On the surface, I would presume that an architect’s obligation would be to his or her client, but my suspicion is that an architect's unspoken agenda is an ode to the people. By striving to deploy each effort with benevolent intentions the stage can be set for a positive commonwealth. Within their sphere of influence, architects, engineers, urban planners, Industrial designers, fabricators and designers in general have the opportunity to help make this world more hospitable. It is inherent to these practices to pursue the innovations and developments that make a positive impact on our community. Though the discipline of architecture in all its forms, is not necessarily set in stone, the vocation is firmly anchored to its relevance in society.  It contributes to the platform from which we conduct ourselves and the inheritance that we leave our children.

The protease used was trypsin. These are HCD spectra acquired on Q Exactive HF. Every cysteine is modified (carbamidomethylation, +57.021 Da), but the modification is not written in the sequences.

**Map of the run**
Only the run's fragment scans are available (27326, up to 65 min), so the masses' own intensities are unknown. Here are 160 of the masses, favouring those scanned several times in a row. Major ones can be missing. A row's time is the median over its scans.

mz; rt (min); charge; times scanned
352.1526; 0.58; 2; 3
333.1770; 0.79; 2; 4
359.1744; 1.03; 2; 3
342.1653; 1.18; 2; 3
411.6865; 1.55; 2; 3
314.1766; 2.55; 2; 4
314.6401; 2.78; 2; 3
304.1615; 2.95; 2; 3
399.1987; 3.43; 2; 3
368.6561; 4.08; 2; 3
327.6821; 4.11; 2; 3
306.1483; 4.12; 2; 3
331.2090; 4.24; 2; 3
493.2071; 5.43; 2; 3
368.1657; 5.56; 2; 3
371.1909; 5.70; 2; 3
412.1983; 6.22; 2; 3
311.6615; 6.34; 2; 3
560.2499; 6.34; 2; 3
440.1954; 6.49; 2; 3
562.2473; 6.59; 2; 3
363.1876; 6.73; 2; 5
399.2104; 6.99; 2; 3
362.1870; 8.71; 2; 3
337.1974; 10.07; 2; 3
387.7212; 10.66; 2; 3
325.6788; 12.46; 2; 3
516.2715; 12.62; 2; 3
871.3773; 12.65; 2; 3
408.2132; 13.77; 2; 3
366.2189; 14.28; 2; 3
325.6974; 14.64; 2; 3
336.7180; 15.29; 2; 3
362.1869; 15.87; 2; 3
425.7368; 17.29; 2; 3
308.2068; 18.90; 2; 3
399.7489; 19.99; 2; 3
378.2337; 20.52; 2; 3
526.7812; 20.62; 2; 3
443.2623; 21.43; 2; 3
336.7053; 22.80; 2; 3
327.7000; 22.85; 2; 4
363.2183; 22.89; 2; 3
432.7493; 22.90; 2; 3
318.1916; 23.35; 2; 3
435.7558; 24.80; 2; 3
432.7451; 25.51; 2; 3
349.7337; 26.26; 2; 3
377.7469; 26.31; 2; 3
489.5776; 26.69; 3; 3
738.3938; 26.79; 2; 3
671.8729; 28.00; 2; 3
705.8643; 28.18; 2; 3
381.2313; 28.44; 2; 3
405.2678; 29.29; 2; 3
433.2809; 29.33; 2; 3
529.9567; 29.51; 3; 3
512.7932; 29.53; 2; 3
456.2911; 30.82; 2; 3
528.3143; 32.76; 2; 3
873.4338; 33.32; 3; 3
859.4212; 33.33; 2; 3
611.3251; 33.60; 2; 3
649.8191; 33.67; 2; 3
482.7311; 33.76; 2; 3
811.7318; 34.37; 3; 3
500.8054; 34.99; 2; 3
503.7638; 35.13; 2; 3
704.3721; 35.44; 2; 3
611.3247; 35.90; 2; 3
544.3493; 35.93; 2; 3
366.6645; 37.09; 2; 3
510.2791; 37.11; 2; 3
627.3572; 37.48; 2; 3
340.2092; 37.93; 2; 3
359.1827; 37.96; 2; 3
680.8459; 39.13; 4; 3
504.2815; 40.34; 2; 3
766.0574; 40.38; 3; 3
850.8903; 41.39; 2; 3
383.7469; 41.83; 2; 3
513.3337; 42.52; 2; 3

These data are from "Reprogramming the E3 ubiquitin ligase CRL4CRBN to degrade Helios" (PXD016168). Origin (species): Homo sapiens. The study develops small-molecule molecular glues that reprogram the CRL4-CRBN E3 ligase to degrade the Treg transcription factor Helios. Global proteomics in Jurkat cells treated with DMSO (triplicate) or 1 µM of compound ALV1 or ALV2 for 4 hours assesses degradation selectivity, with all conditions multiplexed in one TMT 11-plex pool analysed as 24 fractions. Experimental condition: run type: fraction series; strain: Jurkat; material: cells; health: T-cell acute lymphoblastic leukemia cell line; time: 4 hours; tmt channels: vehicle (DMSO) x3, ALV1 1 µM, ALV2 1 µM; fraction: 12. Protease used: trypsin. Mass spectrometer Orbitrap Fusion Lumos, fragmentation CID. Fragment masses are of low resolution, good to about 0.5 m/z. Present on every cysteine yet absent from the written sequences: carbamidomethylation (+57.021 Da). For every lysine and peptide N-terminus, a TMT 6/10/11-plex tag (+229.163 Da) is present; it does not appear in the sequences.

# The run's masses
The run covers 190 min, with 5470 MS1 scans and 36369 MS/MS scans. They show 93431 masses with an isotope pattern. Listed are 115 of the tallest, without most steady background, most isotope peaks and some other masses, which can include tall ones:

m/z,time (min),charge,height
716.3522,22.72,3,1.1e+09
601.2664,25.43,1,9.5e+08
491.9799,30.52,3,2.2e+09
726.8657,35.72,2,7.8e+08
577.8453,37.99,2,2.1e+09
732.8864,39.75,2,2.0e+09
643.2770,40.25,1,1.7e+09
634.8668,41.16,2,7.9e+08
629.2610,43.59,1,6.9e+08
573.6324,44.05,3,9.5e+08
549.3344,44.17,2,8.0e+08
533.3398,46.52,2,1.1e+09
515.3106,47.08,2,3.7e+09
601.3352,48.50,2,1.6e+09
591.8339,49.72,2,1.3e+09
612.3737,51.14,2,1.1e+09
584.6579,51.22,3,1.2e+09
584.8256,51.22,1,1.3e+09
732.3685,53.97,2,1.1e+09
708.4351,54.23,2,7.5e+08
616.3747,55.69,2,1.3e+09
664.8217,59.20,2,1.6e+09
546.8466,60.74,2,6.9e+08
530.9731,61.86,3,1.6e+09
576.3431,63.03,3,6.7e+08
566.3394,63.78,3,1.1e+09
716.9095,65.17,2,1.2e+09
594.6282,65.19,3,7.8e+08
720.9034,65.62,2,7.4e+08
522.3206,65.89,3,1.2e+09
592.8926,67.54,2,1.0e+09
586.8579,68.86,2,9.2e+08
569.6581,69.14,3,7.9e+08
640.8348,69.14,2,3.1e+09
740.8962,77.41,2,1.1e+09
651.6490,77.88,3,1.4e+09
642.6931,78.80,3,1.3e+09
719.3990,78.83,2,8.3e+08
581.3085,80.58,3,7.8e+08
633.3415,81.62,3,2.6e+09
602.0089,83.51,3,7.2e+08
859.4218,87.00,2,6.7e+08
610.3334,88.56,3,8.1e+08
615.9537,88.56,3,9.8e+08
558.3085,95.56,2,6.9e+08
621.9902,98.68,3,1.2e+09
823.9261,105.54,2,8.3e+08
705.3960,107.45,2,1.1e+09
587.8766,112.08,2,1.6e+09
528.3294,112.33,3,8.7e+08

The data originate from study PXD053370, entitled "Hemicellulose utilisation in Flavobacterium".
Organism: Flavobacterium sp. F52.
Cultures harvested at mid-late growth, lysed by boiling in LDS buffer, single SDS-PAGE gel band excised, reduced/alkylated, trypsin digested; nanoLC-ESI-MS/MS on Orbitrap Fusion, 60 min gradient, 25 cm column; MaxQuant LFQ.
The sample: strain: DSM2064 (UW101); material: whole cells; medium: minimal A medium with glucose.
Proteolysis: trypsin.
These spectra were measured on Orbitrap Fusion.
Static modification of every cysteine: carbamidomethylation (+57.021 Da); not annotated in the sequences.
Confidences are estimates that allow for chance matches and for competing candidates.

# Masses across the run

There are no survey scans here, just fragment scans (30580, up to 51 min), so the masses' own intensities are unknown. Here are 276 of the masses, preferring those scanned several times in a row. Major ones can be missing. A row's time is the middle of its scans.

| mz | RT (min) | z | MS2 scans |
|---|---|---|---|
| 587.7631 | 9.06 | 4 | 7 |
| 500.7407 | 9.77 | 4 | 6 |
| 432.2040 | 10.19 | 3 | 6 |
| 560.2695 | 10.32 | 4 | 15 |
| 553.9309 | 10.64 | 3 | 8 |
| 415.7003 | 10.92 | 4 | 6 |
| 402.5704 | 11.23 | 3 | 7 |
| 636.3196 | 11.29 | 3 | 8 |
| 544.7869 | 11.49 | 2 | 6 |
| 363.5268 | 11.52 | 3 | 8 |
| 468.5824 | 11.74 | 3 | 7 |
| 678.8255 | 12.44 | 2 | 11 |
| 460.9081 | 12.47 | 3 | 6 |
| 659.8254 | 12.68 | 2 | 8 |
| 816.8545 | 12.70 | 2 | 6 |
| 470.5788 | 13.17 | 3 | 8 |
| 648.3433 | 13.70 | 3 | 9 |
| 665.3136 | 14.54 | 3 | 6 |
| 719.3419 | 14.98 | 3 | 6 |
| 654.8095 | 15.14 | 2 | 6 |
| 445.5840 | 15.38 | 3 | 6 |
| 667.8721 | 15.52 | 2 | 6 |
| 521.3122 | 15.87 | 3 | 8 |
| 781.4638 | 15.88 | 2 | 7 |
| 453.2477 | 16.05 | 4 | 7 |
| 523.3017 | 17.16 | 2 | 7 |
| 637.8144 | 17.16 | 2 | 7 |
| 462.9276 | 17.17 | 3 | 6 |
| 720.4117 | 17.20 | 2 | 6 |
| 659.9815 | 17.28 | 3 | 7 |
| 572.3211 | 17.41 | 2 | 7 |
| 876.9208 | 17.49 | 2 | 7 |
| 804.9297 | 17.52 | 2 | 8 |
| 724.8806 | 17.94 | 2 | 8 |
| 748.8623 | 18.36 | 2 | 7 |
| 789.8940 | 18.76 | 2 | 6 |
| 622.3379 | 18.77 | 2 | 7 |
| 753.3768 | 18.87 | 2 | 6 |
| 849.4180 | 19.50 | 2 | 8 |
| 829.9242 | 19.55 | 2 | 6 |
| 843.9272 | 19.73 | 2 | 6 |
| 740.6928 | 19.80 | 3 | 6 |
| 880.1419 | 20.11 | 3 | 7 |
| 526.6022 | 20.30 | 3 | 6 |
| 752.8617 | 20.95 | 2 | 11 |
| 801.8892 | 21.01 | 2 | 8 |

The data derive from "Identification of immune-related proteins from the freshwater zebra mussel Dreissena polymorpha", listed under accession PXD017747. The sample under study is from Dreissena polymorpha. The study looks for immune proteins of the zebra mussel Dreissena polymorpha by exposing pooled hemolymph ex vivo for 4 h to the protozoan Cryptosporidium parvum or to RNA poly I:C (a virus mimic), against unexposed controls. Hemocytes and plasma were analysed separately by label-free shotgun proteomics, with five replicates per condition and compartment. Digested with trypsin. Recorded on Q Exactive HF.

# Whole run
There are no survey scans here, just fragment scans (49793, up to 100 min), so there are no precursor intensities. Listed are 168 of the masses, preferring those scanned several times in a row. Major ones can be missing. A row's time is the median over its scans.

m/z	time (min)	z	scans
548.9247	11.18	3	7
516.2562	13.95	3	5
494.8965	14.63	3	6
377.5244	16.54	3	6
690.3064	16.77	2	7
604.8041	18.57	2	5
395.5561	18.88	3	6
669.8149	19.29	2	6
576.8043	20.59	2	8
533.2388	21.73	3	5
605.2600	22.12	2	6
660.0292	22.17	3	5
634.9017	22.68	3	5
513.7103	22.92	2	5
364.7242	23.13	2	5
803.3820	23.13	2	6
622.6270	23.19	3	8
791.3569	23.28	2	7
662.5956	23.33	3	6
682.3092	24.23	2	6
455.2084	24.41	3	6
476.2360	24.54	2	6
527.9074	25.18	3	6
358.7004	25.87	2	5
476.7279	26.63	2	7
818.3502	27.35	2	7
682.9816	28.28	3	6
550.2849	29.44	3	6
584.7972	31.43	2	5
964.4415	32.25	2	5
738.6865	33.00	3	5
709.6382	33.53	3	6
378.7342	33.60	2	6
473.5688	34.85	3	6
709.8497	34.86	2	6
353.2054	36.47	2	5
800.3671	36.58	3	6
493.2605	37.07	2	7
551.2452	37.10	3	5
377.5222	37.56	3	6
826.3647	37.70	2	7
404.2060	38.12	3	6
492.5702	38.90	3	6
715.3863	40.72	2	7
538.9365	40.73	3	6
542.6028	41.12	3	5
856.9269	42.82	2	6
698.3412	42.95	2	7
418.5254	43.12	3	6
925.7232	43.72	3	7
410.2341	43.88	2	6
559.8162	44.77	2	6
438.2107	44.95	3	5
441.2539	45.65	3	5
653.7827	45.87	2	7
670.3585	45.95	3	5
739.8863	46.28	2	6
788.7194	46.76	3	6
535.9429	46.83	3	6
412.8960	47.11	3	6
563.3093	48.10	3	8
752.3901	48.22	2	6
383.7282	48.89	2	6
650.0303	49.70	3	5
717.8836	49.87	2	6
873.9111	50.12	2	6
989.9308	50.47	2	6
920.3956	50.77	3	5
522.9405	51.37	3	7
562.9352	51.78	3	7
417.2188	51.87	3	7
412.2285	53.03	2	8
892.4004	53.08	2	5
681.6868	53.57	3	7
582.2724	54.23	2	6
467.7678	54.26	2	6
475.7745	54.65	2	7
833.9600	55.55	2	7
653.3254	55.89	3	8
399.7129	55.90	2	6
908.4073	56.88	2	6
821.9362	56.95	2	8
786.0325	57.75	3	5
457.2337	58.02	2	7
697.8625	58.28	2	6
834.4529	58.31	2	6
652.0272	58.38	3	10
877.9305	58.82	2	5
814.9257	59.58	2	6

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"God is the great mysterious motivator of what we call nature, and it has been said often by philosophers, that nature is the will of God. And, I prefer to say that nature is the only body of God that we shall ever see. If we wish to know the truth concerning anything, we'll find it in the nature of that thing"

- Frank Lloyd Wright